Syria security risk a big problem for UK - Brokenshire

A video emerged last week of a British man who is thought to have carried out a suicide bombing in Syria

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The "security concern" for the UK posed by individuals who have trained and fought in Syria is "a big problem" for MI5 and the police, the immigration minister has said.

James Brokenshire told the BBC "a significant and growing proportion" of their resources was spent on the issue.

He said it was right to be "vigilant" about travel between the UK and Syria.

According to the Sunday Times, security services are "closely monitoring" 250 British-based jihadis linked to Syria.

The authorities are concerned that such people may be radicalised and militarised - and urged by those whom they come into contact with in Syria to turn their attentions away from the Syrian regime and instead attack targets in the West.

Militants with suspected links to al-Qaeda have been heading to war-torn Syria from many other countries since fighting broke out in 2011.

Last week, a video was posted online showing British man Abdul Waheed Majid, who is thought to have carried out a suicide bombing in the city of Aleppo.

The 41-year-old, from Crawley, West Sussex, was believed to have bombed a jail on 6 February.

'Jihadist destination'

In an interview with Radio 4's The World This Weekend, Mr Brokenshire said he believed the "security concern" linked to Syria was "likely to be with us for the foreseeable future".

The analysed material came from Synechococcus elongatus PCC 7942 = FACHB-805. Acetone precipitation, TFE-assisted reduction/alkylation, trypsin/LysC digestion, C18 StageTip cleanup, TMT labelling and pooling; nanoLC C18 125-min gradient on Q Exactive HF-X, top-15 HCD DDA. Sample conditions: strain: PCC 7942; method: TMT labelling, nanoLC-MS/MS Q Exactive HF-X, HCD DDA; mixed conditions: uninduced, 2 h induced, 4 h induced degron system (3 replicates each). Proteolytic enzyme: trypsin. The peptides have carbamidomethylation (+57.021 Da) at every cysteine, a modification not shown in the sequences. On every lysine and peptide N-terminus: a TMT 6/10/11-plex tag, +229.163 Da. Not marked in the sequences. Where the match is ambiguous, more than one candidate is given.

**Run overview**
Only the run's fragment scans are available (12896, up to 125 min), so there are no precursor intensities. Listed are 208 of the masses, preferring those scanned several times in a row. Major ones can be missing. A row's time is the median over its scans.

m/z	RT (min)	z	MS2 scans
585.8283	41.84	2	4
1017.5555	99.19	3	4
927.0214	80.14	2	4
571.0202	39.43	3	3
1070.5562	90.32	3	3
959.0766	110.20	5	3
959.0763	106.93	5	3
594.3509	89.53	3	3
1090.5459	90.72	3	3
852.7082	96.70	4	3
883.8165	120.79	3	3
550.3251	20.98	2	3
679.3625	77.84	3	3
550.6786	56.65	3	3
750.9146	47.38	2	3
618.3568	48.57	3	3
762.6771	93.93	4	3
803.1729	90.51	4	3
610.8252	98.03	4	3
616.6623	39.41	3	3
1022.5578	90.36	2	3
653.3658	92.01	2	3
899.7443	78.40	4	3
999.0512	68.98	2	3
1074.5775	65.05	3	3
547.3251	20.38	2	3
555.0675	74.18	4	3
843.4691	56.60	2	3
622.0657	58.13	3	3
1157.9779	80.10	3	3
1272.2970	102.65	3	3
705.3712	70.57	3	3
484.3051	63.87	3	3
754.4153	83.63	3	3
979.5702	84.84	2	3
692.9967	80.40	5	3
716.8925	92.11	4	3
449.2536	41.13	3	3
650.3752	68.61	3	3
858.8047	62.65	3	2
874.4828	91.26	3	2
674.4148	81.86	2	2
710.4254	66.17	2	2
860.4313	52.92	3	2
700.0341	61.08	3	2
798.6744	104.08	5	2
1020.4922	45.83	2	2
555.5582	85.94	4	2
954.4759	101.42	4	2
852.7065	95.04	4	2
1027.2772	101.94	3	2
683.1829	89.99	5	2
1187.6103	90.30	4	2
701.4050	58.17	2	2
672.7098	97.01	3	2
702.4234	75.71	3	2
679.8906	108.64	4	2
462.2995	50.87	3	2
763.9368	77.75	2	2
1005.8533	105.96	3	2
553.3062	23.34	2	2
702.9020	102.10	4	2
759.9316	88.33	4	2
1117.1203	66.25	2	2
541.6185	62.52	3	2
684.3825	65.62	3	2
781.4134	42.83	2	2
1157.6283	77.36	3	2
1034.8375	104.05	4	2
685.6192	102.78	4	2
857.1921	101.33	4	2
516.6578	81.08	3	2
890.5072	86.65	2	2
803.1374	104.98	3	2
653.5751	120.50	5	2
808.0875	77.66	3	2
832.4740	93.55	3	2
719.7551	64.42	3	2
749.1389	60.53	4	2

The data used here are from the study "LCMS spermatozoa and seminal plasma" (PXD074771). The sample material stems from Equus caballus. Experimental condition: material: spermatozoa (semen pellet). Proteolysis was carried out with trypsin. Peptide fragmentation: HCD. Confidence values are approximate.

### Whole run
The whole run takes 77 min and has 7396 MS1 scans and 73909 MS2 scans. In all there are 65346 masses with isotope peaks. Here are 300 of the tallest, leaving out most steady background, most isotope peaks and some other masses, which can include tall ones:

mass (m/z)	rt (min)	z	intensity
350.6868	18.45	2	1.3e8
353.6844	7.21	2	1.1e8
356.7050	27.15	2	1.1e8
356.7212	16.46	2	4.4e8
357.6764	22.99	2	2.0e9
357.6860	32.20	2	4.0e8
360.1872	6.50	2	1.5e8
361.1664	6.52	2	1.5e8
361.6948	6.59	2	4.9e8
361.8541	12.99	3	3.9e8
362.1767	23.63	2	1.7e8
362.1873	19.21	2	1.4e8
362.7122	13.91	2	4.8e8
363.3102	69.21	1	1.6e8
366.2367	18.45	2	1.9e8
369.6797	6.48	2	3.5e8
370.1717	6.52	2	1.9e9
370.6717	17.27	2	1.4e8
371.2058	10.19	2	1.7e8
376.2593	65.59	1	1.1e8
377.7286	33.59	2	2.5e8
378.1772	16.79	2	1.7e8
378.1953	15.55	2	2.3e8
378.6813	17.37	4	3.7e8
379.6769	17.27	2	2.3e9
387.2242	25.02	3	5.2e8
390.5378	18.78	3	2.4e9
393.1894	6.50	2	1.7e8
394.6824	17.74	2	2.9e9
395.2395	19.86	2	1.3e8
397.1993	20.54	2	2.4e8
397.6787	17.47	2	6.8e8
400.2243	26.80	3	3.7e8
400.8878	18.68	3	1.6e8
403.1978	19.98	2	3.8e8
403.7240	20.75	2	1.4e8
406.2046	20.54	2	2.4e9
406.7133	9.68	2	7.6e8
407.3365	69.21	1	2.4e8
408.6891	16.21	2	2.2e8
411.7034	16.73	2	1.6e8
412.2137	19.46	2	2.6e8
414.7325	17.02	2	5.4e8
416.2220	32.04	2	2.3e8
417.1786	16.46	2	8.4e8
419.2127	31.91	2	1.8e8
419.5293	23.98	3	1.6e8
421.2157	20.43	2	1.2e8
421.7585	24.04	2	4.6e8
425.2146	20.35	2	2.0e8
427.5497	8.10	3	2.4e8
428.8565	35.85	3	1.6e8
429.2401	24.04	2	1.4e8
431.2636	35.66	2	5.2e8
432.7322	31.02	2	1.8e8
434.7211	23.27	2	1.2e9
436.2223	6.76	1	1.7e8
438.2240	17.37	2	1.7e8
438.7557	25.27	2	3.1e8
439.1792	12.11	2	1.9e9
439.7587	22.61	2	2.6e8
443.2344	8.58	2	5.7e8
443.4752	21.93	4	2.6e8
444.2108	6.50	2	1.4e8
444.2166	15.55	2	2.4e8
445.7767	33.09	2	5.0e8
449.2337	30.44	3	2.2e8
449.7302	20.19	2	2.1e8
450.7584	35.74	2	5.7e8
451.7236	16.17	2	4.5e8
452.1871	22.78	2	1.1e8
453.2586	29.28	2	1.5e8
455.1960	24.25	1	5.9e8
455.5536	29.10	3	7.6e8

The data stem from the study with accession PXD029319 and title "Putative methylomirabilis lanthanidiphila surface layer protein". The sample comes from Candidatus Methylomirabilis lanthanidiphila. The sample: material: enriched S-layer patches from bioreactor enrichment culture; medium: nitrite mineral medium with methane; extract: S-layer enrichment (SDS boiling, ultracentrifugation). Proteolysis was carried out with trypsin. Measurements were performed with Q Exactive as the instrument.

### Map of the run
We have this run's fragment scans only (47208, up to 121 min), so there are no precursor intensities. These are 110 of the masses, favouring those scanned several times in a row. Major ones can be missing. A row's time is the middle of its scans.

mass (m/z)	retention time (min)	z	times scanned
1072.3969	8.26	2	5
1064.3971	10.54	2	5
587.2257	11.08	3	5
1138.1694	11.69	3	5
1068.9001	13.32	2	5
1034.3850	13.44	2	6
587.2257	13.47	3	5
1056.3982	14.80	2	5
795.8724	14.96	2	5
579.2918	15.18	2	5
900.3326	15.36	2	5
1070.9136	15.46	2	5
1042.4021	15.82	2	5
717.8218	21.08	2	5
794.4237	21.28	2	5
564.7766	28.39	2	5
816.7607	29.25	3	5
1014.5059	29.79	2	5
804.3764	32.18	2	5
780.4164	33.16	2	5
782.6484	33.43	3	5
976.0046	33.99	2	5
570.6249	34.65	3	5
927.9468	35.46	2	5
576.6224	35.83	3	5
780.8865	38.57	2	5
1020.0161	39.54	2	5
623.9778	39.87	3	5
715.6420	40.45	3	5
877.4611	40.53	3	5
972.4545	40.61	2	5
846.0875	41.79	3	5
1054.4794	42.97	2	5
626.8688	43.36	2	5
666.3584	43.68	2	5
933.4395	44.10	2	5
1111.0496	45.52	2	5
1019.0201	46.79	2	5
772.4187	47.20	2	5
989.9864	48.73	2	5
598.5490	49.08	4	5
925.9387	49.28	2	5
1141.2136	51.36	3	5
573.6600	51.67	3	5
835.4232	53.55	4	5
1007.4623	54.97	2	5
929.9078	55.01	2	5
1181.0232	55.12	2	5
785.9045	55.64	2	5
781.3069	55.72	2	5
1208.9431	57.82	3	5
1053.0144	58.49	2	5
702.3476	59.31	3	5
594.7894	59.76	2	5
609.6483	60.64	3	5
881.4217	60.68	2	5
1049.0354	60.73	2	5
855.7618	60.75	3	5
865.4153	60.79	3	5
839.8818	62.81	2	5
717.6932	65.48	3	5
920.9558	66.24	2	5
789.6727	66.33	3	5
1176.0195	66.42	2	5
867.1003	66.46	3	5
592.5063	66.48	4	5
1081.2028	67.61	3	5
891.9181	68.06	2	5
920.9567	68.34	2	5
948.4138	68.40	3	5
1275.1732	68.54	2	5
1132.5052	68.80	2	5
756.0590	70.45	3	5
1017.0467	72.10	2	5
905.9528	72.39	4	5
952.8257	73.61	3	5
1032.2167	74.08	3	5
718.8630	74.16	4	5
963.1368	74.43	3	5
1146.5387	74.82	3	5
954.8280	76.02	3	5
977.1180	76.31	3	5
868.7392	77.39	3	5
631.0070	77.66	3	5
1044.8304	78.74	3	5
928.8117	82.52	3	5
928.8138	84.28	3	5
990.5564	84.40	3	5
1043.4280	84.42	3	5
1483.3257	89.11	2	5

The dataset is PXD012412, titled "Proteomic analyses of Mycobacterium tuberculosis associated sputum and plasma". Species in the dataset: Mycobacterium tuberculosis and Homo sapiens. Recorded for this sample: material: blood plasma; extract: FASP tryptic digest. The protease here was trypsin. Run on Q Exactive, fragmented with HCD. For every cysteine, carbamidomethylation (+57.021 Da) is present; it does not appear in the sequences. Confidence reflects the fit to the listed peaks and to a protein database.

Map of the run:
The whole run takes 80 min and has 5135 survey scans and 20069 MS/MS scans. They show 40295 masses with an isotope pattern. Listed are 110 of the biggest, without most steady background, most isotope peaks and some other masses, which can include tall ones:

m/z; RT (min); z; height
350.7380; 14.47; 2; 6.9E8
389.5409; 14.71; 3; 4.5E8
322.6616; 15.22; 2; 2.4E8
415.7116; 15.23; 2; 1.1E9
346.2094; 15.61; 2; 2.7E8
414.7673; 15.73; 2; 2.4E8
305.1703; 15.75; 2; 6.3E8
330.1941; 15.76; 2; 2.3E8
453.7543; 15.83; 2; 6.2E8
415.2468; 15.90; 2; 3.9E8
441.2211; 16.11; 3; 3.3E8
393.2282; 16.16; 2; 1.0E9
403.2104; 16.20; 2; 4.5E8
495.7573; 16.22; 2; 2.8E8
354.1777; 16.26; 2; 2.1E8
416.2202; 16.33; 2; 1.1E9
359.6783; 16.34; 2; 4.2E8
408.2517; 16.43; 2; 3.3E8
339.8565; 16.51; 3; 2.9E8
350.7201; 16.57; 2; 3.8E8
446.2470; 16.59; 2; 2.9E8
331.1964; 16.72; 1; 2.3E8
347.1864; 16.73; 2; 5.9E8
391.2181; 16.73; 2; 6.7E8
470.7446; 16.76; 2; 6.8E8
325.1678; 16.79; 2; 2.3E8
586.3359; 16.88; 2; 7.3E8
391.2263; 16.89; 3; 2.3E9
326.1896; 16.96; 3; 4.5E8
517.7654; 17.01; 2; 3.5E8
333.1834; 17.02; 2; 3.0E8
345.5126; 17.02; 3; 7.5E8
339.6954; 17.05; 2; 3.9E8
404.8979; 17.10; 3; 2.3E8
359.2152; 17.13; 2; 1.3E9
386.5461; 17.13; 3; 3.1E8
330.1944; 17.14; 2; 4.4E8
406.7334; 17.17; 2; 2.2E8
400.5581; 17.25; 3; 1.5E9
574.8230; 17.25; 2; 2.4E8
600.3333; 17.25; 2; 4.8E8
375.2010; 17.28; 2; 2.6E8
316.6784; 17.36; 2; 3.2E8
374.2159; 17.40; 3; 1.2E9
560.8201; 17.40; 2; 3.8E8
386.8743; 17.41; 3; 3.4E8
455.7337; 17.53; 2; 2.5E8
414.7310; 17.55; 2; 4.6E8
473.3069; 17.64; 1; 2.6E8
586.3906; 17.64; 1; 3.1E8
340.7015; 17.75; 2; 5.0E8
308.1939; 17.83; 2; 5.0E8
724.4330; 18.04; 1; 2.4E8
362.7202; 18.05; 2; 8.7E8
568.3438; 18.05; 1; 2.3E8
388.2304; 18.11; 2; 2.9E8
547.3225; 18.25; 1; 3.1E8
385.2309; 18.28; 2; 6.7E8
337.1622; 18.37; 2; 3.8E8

"A significant proportion and a growing proportion of the security services work is linked to Syria in some way," he said.

"This is a big problem that the security services and the police are actively focused on.

Start Quote

Our biggest worry is when they return they are radicalised”

End Quote Sir Bernard Hogan-Howe Metropolitan Police Commissioner

"It's why they are vigilant, why they are taking the steps that they are around the border and monitoring travel to and from Syria in the way that they are."

The immigration and security minister said Syria had become "the number one jihadist destination in the world" and the number of Britons thought to have travelled there to fight so far was in the "low hundreds".

Sir Peter Fahy, who leads the Association of Chief Police Officers "Prevent" strategy on counter-terrorism, told the BBC last month those returning from Syria would be stopped and could be arrested and charged.

Even those who were not arrested would be put on programmes, he said, which saw police work with local agencies such as schools and youth organisations, "essentially to make sure these people haven't been affected and try and make sure they're not a threat to this country".

Mr Brokenshire said he recognised "that not everyone who has been to Syria and is travelling back is involved in terrorism", but added: "Clearly the message is: 'People shouldn't be travelling.'

'Desire to help'

"The situation on the ground means that people who might think that they are going for genuine humanitarian purposes may get involved in situations they simply had not contemplated.

"It's very fluid and people may become involved in terrorist organisations who are killing civilians. Indeed, they may be radicalised when they are out there.

"When you look at the appalling situation in the region... I certainly recognise the absolute desire for people to want to help. But it's helping in the right way and the right way is by providing the financial support to organisations, recognised organisations, that are able to deliver."

The Sunday Times says the number of individuals being monitored by MI5 and the police is much higher than previously reported, underlining "the growing danger posed by 'extremist tourists'".

Throughout January, 16 people were arrested on suspicion of terror offences after travelling between Syria and the UK - that compares with 24 in the whole of 2013.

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